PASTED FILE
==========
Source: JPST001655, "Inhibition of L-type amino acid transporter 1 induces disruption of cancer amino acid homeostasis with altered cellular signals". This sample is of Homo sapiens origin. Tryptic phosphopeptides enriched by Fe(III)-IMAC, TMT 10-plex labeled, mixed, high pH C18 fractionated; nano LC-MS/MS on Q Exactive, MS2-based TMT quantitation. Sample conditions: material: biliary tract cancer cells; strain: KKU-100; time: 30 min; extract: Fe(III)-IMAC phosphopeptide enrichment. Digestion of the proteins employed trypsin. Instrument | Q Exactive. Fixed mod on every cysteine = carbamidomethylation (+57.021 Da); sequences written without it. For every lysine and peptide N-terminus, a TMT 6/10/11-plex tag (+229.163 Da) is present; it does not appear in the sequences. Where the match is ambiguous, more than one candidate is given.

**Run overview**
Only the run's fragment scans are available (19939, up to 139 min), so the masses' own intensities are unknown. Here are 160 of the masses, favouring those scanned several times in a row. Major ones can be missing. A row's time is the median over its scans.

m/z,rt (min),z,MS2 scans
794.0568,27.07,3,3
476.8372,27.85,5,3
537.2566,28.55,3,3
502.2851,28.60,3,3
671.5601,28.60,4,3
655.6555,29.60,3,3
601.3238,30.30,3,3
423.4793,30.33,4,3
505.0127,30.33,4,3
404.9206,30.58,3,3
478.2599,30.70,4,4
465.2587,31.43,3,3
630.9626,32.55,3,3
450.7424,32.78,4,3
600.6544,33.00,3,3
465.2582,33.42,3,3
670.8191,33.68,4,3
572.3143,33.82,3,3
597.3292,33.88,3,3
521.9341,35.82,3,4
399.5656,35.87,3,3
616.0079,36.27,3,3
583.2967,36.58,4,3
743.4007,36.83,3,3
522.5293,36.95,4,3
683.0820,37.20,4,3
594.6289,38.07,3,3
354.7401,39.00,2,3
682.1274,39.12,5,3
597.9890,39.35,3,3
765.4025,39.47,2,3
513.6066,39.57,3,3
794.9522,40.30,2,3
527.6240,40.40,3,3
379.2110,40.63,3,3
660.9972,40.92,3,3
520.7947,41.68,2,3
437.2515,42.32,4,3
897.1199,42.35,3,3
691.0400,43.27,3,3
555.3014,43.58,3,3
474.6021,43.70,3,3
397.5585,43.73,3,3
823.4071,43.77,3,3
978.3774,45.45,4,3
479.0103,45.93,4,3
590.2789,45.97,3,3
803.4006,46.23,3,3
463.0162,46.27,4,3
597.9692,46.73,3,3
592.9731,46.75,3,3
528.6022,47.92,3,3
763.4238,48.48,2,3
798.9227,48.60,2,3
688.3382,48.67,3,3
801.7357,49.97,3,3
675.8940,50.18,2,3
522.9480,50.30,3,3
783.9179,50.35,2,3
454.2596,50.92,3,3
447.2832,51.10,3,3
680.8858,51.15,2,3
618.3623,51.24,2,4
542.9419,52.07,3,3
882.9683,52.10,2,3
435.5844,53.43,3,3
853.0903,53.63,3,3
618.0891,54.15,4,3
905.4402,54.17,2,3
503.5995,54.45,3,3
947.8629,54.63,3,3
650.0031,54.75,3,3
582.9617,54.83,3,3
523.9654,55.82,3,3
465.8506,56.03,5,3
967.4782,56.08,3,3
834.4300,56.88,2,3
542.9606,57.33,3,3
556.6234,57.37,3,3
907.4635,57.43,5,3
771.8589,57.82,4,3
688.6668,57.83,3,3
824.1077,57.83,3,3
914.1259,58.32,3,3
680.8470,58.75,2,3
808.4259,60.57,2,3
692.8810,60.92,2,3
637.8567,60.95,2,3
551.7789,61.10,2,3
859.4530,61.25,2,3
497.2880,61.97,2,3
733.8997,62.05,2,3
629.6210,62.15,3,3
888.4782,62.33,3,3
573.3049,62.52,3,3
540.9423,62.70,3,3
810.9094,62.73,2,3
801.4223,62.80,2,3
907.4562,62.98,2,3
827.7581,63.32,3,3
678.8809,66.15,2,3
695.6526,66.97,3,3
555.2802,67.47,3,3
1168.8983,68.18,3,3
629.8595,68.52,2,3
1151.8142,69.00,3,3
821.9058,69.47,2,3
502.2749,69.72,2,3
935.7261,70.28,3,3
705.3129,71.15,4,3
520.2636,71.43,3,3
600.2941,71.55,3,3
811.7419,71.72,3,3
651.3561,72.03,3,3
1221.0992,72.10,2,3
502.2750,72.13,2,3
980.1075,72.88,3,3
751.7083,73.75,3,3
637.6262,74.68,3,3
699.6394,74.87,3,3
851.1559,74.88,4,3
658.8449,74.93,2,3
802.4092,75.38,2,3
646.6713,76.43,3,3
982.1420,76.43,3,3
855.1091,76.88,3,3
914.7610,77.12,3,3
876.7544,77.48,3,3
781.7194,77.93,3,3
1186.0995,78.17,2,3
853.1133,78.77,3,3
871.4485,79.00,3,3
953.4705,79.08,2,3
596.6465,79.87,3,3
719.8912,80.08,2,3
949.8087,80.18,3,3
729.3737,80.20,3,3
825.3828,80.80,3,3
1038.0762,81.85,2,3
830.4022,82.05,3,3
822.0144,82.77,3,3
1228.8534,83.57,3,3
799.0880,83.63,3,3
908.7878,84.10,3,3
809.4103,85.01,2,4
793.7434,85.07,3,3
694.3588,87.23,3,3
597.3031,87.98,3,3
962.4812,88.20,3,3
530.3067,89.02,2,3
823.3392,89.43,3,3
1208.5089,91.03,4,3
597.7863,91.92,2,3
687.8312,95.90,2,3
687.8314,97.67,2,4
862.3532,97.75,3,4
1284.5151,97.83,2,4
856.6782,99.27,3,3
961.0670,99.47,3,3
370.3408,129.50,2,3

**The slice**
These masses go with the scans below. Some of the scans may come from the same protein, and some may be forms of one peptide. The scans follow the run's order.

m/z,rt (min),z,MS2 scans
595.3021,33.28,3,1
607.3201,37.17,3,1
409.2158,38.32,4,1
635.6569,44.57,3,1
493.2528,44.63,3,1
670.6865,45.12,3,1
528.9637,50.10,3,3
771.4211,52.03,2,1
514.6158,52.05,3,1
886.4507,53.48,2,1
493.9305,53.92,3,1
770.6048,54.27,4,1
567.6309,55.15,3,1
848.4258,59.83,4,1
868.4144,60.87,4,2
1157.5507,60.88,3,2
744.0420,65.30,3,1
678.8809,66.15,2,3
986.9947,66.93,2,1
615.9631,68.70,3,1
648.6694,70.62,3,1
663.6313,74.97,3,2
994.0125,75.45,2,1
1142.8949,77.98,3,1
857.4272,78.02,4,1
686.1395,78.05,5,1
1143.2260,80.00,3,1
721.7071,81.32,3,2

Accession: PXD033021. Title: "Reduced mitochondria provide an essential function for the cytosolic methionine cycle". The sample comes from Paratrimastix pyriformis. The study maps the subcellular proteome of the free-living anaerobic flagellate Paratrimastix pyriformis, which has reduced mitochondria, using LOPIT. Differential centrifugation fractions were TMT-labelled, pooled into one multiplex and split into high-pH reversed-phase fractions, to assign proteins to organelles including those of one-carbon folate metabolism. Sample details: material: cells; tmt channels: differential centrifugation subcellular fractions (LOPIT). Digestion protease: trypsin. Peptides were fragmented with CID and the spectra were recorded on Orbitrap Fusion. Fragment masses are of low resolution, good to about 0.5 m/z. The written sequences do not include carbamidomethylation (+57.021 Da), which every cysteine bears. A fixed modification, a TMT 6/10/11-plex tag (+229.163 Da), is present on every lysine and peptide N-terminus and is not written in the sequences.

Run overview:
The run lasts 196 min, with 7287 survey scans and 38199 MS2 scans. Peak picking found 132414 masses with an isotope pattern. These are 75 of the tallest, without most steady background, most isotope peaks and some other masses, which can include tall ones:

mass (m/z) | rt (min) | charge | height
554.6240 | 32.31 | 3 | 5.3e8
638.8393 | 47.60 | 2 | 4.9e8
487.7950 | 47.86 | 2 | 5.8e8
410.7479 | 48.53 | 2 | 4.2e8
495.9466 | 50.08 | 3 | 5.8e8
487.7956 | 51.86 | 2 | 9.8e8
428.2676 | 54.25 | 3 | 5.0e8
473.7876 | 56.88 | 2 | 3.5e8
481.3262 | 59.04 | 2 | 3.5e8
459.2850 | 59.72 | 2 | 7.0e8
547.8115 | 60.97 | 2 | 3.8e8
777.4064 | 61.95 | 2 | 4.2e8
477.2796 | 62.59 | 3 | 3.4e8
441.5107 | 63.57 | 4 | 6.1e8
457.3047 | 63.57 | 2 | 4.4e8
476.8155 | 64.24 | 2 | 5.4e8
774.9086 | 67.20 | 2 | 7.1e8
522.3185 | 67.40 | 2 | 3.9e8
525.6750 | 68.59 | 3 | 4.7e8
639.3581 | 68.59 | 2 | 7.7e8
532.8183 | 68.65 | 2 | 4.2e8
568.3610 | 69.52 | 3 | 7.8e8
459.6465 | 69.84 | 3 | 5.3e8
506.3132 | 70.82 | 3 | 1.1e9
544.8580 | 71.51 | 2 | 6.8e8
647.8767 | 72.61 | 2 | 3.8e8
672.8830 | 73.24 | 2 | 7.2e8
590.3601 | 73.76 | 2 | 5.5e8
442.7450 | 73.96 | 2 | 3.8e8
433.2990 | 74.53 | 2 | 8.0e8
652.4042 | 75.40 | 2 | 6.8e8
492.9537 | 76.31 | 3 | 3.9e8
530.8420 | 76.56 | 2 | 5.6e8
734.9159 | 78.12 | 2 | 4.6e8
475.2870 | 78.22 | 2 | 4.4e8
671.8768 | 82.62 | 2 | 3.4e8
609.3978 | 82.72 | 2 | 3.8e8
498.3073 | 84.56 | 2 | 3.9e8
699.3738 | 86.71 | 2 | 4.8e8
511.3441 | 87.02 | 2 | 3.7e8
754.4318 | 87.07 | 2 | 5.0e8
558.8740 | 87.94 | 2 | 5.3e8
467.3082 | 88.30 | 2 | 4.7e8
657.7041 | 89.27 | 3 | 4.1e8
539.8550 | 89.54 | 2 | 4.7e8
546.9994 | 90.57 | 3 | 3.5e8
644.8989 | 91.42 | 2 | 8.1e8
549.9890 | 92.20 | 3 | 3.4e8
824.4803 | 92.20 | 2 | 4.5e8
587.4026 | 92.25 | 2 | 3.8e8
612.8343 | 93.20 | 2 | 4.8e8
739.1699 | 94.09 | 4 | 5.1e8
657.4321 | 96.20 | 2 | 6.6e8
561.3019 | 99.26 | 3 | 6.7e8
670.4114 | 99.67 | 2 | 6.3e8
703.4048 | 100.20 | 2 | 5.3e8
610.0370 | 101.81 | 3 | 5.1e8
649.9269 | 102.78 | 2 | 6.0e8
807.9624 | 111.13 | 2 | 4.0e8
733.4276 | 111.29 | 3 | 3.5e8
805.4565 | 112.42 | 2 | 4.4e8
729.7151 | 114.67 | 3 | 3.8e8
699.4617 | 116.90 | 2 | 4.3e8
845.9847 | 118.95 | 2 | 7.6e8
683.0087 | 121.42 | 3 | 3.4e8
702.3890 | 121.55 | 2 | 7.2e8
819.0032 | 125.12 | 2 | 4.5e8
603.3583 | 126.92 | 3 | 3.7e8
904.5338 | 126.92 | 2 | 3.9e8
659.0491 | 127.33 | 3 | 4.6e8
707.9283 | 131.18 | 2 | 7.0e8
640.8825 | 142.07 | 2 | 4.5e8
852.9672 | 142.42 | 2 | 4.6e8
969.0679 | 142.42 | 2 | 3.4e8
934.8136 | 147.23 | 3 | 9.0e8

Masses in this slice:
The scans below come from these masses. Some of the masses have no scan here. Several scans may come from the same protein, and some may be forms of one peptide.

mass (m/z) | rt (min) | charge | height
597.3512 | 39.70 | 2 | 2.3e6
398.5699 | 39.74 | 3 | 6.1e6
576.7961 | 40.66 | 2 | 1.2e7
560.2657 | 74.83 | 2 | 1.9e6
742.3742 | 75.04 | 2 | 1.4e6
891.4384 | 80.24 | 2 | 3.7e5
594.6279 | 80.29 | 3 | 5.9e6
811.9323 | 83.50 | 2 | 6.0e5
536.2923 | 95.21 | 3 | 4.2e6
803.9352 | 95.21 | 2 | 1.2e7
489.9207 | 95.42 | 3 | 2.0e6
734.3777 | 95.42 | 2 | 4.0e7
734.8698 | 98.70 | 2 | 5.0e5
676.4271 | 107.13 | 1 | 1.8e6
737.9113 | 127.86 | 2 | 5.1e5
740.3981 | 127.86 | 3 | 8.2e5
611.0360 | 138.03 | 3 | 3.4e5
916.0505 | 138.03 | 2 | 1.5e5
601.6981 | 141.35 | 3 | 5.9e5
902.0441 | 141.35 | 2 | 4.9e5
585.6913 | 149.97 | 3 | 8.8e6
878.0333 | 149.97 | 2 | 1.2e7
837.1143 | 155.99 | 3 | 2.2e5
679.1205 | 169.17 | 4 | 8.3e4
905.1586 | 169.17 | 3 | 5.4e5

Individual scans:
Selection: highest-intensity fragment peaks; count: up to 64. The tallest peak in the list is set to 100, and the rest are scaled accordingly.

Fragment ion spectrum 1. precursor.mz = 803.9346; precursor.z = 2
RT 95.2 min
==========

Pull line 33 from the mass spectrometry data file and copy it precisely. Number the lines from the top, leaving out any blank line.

682.1274,39.12,5,3